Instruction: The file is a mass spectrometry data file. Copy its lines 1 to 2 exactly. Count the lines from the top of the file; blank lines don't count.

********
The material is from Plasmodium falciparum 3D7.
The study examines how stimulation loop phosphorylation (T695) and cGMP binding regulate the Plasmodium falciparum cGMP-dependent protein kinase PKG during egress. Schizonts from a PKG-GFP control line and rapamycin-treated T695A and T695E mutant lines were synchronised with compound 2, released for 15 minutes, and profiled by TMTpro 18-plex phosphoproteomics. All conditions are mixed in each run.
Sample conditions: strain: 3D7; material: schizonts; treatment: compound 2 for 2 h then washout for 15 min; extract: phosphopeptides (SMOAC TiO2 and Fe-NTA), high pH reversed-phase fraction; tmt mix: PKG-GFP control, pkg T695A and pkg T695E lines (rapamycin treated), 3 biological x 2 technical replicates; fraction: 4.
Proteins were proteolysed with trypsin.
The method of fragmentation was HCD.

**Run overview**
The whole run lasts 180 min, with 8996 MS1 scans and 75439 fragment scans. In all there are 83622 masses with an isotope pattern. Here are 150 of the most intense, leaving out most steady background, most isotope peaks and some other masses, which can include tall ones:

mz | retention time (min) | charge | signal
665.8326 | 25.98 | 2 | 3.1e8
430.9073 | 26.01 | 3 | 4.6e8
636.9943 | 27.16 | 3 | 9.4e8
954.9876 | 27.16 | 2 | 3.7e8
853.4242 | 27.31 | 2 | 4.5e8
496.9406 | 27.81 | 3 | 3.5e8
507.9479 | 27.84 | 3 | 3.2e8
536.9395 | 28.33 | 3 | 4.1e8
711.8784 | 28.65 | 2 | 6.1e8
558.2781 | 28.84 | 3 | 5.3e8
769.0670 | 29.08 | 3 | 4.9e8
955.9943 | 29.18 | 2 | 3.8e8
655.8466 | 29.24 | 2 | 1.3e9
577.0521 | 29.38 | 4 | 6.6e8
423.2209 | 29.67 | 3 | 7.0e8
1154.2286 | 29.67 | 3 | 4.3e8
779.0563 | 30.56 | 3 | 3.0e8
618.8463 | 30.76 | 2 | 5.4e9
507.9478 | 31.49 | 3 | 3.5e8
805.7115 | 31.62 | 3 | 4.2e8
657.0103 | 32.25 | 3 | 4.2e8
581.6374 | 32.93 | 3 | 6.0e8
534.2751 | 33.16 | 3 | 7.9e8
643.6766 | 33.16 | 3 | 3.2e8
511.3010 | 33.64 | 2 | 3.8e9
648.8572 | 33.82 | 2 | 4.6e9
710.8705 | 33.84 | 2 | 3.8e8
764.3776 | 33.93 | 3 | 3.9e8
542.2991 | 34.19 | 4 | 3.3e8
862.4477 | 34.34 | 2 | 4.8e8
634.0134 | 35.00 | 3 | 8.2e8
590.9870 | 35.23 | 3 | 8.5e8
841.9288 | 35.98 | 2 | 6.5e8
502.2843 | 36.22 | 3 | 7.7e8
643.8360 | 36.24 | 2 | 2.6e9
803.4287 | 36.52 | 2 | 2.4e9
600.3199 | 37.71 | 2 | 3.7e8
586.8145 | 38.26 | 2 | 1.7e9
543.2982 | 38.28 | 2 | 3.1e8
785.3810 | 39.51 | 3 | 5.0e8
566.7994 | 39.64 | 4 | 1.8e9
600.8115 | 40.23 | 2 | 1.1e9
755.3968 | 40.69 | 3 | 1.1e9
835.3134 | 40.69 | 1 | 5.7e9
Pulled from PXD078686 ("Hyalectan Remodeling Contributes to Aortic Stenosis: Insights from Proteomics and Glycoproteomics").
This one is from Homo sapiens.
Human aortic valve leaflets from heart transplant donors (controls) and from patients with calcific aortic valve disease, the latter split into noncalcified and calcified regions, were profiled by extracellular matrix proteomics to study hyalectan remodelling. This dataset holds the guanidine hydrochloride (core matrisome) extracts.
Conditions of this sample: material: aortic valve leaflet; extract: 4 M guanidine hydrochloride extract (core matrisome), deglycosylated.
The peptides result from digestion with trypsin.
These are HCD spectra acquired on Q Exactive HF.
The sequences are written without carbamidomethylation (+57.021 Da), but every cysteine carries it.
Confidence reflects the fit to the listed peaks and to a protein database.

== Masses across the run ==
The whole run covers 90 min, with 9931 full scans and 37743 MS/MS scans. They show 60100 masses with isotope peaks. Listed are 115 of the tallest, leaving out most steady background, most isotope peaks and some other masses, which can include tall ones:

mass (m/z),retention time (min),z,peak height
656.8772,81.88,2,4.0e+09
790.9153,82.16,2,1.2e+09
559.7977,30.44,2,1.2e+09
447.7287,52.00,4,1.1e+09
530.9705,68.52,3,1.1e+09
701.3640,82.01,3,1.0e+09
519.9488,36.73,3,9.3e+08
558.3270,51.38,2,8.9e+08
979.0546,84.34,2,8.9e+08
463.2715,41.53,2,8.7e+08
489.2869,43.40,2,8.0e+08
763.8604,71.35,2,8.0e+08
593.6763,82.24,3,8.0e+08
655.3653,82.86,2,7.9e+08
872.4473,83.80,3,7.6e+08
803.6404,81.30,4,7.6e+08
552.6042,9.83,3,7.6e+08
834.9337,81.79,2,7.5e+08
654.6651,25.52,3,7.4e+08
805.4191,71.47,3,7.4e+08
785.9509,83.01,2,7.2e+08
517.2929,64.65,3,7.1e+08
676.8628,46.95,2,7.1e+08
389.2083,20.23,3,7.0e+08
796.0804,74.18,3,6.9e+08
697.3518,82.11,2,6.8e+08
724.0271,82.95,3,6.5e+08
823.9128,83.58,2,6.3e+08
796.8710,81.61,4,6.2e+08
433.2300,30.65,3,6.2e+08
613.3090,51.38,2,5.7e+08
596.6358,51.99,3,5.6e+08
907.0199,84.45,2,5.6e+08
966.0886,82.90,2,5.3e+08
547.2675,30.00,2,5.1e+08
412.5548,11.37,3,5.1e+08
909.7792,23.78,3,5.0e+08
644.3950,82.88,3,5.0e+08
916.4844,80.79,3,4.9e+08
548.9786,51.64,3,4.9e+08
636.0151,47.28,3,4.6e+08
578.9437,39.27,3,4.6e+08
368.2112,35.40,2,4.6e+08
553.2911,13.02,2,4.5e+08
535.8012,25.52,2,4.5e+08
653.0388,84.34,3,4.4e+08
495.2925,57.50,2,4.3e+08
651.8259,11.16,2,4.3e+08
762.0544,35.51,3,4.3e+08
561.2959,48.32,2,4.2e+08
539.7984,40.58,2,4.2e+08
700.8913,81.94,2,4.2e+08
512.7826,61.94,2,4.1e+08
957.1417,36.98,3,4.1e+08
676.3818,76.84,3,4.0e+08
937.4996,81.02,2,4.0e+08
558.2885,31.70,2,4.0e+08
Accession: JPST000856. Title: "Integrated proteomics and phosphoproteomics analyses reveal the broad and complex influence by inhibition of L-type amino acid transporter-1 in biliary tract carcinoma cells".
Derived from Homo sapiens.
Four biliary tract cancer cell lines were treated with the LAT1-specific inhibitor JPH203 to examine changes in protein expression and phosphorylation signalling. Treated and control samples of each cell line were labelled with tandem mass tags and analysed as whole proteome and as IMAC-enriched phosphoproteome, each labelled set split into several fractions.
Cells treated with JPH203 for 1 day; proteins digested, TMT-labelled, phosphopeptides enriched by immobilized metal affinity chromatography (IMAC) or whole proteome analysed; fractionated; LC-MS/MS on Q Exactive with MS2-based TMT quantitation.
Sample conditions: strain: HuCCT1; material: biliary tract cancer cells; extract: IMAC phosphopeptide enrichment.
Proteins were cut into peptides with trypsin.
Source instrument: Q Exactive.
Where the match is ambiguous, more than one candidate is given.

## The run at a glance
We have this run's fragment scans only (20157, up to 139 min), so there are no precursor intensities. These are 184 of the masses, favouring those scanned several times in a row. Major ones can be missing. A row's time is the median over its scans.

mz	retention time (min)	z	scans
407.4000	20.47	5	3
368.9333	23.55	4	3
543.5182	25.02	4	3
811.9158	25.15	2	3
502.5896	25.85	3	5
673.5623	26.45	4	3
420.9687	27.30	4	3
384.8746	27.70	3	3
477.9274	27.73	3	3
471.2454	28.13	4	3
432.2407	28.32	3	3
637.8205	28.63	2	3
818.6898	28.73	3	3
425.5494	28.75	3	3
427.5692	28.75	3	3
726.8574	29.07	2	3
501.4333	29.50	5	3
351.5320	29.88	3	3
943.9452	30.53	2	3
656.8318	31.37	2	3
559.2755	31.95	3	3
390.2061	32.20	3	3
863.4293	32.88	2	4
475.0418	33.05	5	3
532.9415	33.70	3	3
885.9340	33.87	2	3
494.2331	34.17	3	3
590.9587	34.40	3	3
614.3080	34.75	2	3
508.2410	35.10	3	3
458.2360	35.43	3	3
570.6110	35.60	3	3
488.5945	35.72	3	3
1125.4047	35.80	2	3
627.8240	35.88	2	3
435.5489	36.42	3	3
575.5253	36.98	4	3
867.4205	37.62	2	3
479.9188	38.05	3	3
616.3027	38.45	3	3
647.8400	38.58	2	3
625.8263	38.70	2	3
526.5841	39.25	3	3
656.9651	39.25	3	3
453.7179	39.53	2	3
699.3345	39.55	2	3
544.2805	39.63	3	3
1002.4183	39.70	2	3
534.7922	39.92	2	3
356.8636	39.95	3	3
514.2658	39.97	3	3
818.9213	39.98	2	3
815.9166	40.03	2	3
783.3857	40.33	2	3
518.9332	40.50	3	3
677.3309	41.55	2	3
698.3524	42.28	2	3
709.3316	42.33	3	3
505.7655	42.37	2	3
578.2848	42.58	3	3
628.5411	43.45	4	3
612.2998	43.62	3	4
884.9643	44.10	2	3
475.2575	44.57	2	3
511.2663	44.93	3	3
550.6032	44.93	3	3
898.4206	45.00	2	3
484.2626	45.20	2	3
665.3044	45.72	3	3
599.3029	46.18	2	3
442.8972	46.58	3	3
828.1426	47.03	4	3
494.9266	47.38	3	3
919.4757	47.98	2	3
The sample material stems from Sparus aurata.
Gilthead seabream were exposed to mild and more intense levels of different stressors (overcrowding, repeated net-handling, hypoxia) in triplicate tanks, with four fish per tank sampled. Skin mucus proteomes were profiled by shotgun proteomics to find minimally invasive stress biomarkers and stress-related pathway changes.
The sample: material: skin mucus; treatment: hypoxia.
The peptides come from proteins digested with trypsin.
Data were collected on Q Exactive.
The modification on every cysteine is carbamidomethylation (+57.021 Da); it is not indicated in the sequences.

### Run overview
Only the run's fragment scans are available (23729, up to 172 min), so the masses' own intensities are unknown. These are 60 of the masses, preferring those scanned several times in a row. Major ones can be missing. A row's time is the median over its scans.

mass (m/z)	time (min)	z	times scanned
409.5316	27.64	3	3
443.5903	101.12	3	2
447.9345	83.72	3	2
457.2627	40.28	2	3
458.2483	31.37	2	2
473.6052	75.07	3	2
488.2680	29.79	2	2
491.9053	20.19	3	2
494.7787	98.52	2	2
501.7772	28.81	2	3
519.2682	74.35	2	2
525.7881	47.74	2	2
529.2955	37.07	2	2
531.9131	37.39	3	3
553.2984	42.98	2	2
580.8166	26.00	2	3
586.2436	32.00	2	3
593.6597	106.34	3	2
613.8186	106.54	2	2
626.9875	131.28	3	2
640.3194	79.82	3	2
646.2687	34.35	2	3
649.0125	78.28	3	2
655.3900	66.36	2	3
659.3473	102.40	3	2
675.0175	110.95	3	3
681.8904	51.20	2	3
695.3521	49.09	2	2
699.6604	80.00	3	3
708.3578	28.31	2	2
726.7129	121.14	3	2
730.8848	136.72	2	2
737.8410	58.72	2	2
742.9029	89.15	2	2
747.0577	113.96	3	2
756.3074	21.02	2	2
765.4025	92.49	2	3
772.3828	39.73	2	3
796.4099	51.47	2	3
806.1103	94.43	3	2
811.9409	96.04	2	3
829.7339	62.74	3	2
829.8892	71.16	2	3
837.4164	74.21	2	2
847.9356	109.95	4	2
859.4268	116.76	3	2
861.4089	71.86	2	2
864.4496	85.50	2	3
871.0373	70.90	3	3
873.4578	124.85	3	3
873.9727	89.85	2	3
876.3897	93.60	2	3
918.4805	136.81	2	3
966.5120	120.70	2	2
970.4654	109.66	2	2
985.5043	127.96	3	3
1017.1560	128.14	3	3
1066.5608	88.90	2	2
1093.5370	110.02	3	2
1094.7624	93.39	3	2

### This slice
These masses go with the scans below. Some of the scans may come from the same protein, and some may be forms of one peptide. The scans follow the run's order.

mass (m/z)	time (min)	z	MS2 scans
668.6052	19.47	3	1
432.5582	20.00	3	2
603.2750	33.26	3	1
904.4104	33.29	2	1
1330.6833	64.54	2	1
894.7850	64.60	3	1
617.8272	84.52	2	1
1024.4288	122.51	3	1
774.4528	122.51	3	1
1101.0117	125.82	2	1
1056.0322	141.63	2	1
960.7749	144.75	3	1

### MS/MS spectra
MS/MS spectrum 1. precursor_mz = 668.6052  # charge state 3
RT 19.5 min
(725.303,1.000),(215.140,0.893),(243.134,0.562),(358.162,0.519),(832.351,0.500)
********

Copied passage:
The material is from Plasmodium falciparum 3D7.
The study examines how stimulation loop phosphorylation (T695) and cGMP binding regulate the Plasmodium falciparum cGMP-dependent protein kinase PKG during egress. Schizonts from a PKG-GFP control line and rapamycin-treated T695A and T695E mutant lines were synchronised with compound 2, released for 15 minutes, and profiled by TMTpro 18-plex phosphoproteomics. All conditions are mixed in each run.